I hate to admit defeat but I’m really struggling to catch up with everyone’s posts when I return home each day. Who can resist a nosy at what’s everyone’s been reading? I know I can’t! But as it’s unlikely that my current circumstances will change overnight something else must, and therefore a reluctant compromise is called for…

For now, my plan is to gently apply the brakes rather than slam them on – so I’ll be around, just not as often. If all goes well [cue hysterical laughter] I’m hoping to continue to publish a couple of reviews a week and enjoy and share your posts on those days too. I’ll tackle any notifications via email, Twitter or the Blog where required.

While we’re on the subject of sharing, and if anyone is still conscious at this point, I can’t thank you enough for generously taking time out of your own busy day to stroll down Little Bookness Lane – I’m incredibly grateful to you.

Hope you have a wonderful weekend.

See you very, very soon…

Wendy  xx

It’s Little Bookness Lane’s 2nd Blog Birthday!

Thank you to everyone for their lovely comments and to those who entered the giveaway to celebrate the blog’s 2nd birthday!  The giveaway is now closed and the winner has been notified.

You can see what the lovely Keeper Of Pages received as her prize by clicking here !


Hello everyone,

Today is the 1st of March 2017 and that means Little Bookness Lane is officially TWO YEARS OLD! 

If you’re not too busy I would love for you to help me celebrate. I have a virtual cake for everybody, a very real bookish giveaway, but most importantly MAHOOSIVE THANKS to ALL of you for the generosity of your shares, likes, comments and everything.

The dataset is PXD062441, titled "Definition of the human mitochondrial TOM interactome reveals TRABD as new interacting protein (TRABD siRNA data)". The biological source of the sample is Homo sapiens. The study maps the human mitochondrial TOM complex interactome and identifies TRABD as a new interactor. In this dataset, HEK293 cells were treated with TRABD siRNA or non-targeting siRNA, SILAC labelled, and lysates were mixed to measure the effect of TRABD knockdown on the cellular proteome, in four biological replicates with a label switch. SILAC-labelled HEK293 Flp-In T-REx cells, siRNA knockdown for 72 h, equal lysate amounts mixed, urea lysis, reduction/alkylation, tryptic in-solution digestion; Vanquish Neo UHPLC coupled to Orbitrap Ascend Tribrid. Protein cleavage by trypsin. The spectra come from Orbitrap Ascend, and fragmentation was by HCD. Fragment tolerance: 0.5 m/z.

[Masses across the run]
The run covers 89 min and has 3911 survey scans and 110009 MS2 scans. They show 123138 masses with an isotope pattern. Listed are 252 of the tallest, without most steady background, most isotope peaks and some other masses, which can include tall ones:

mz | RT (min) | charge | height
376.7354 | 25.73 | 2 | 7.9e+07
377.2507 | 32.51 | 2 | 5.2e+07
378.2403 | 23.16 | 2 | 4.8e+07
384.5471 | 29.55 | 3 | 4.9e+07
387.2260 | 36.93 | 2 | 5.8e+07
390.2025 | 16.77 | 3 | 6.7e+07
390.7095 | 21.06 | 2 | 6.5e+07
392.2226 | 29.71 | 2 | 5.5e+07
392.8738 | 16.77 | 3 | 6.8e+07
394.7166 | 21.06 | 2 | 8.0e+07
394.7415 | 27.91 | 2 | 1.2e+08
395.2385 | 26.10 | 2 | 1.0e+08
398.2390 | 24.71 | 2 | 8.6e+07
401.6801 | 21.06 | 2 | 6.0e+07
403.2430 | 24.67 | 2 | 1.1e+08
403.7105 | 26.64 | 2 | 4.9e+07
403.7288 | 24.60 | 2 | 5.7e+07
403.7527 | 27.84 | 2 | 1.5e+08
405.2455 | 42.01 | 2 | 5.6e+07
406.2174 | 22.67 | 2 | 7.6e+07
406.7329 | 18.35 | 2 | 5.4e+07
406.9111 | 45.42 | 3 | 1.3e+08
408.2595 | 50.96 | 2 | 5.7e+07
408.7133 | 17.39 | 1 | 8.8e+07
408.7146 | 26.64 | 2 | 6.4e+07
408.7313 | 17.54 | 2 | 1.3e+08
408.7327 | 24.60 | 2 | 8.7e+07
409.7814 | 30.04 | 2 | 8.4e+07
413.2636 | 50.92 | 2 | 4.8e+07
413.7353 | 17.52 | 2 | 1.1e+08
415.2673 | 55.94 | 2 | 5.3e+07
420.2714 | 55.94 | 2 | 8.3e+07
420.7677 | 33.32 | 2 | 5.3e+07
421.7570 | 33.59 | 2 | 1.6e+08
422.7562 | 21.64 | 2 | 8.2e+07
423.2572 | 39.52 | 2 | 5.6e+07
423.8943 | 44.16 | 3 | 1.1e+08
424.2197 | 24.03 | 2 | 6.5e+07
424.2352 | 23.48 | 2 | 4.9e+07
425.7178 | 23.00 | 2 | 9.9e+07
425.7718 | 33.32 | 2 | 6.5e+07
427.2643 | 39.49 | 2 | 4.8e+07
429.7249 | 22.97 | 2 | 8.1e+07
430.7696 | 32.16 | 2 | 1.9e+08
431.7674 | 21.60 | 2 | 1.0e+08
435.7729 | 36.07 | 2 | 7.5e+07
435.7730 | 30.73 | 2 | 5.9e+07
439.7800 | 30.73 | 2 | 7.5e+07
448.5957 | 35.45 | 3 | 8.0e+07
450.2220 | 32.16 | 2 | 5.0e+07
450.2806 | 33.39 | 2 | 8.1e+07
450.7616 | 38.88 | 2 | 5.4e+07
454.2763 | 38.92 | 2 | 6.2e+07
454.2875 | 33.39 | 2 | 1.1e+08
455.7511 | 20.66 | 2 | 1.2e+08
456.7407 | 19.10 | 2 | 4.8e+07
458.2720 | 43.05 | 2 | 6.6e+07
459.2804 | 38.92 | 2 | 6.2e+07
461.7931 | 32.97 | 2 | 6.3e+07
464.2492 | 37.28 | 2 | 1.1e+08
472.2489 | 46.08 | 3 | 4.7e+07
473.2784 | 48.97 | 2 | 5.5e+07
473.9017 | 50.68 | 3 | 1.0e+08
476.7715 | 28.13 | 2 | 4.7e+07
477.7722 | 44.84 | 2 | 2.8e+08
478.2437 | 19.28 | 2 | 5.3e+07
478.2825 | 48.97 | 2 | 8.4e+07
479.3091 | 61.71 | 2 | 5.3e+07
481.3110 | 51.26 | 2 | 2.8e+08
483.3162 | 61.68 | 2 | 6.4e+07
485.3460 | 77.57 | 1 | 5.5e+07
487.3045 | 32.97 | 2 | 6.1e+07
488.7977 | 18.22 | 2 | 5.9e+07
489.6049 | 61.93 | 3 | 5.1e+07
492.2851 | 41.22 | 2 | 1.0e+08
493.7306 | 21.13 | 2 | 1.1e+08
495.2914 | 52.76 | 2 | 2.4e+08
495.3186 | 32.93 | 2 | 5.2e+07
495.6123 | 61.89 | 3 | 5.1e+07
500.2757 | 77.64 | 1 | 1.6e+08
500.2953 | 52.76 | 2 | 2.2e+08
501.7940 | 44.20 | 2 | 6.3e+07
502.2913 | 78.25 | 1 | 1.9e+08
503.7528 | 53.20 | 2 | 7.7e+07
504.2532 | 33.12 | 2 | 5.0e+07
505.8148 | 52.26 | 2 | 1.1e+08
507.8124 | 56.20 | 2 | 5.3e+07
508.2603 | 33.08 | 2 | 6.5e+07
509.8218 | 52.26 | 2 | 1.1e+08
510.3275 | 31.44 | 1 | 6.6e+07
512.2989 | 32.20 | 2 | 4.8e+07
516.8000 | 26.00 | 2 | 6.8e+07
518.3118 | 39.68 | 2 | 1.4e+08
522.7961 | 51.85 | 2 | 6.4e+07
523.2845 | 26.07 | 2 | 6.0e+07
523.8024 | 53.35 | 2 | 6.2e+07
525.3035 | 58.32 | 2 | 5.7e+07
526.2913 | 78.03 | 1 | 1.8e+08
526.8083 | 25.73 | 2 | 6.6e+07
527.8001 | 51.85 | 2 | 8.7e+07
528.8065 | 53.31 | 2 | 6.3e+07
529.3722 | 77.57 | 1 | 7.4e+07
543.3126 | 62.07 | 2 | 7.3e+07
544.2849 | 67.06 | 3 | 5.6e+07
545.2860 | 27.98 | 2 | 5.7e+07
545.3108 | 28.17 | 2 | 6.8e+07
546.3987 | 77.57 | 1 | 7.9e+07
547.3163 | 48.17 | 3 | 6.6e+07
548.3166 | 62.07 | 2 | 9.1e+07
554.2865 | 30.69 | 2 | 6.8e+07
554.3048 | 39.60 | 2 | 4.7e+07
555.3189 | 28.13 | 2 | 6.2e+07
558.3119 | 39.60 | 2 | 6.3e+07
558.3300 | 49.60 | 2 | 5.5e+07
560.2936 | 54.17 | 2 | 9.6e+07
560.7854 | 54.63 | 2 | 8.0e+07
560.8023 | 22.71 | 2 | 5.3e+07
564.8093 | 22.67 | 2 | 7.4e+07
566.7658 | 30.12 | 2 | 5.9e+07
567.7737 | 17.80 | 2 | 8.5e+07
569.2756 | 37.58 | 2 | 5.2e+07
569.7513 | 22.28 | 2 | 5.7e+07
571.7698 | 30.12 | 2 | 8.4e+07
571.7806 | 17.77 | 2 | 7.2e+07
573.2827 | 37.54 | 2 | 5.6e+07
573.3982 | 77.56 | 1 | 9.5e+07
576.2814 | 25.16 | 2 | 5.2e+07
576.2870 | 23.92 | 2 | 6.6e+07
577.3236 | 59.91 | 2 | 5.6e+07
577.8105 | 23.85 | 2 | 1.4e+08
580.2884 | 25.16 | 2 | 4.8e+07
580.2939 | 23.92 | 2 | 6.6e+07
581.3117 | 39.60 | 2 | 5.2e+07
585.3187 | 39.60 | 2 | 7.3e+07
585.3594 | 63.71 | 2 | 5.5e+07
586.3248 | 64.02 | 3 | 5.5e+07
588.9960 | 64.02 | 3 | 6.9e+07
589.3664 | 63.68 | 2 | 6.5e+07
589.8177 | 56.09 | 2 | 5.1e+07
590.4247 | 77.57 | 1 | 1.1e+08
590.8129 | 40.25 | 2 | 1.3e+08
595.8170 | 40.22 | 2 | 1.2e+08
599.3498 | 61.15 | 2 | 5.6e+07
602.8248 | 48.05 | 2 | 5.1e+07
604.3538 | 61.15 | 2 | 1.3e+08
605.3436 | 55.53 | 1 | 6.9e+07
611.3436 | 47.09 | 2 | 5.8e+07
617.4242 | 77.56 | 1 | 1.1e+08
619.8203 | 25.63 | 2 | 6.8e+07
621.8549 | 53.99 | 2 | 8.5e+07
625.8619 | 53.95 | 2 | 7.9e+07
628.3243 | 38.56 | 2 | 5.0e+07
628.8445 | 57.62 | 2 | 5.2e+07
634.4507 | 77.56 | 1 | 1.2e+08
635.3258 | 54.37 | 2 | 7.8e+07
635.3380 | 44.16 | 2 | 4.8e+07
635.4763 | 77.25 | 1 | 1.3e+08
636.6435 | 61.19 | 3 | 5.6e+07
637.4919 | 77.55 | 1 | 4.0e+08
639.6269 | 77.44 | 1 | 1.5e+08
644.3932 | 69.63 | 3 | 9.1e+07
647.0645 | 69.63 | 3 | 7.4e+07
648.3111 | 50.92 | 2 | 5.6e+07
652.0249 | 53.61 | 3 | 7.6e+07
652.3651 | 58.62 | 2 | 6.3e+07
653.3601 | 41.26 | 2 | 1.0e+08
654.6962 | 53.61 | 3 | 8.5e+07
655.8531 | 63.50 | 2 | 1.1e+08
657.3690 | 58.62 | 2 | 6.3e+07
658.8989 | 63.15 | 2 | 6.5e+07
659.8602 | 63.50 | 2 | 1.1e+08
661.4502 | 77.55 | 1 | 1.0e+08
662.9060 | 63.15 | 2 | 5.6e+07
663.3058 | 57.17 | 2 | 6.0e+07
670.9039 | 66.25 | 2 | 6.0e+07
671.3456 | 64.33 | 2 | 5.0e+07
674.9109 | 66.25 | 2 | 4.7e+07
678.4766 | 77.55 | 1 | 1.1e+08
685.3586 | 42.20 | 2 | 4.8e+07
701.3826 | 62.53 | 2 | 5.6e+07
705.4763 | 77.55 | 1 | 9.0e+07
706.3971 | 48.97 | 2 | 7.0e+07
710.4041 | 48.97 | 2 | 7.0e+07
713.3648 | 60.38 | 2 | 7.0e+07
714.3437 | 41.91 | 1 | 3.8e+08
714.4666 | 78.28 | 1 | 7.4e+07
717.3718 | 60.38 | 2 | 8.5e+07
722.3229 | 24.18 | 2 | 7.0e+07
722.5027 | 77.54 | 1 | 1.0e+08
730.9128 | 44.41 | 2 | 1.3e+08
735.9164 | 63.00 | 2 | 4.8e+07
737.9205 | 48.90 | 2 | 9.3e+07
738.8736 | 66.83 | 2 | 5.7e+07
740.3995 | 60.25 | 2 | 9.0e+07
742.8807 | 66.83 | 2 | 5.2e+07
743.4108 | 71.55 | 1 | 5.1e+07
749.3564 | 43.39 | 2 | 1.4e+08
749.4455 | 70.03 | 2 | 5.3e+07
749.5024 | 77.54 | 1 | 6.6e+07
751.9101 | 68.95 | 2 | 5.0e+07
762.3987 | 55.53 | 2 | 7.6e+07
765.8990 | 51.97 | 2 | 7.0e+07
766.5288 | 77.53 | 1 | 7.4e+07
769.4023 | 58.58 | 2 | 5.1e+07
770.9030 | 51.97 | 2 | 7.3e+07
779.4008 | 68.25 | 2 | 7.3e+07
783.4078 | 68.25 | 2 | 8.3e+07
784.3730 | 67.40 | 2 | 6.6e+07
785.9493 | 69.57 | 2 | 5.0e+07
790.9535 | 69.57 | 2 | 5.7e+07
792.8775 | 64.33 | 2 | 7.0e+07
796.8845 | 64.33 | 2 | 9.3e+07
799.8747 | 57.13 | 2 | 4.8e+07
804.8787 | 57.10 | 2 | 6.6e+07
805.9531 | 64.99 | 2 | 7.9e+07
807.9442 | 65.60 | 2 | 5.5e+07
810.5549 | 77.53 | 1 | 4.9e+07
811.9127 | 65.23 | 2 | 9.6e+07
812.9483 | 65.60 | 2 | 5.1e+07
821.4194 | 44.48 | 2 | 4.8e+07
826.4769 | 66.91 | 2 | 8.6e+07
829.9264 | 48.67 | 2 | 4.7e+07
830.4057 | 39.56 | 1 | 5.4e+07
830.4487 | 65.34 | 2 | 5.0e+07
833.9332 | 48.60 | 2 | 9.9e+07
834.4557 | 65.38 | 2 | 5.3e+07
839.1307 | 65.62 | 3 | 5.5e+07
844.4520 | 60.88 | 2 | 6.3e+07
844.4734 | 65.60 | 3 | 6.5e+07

Thank you so much for stopping by, today and always. x

Wendy sig 2nd-blog-birthday-giveaway

To celebrate my blog’s 2nd birthday I would like to give one existing Twitter or Blog follower the chance to win all of the brand new treats below. I do hope someone can offer them a home…

I’m afraid it’s UK only this time due to postage costs (sorry about that, folks) x.



If you’d like to enter this giveaway just let me know by doing one of the following:

~ Leave a random comment below,

~ Email me at littlebookness [at] gmail.com,

~ Tweet me @BooknessLane


Giveaway is UK ONLY due to postage costs (once again, sorry folks).

Only EXISTING Twitter or Blog followers are eligible.

Closes on Sunday 5th March 2017 at 6 p.m.

One winner will be chosen at random and contacted shortly afterwards for their postal address.


Oh, I almost forgot – I promised everyone virtual cake, didn’t I?

Don’t forget to make a wish!!!


It’s publication day for ‘Swimming Lessons’ by Claire Fuller – So here’s a #Giveaway to celebrate!




swimming-lessons-by-claire-fullerIn case you hadn’t guessed from the MAHOOSIVE hint in the title of this post, Swimming Lessons by Claire Fuller is published TODAY!

During November 2016 I had the privilege of reviewing an ARC for this title and it surpassed all of my expectations – my review is here.

As Swimming Lessons is easily one of the most wonderful books sitting on my shelf it would be my pleasure to offer someone else the opportunity to own a copy too.

So, here are the details of a little giveaway



To be in with a chance of winning a brand new hardback copy of Swimming Lessons by Claire Fuller, courtesy of Little Bookness Lane:

  • Just get in touch to let me know that you’d like your name thrown in the hat – either comment below, tweet #SwimmingLessons @BooknessLane, or send an email to littlebookness@gmail.com


  • This giveaway is open to followers of Little Bookness Lane (via Twitter or this blog).
  • Open Internationally – providing the Book Depository ships to your country please feel free to enter!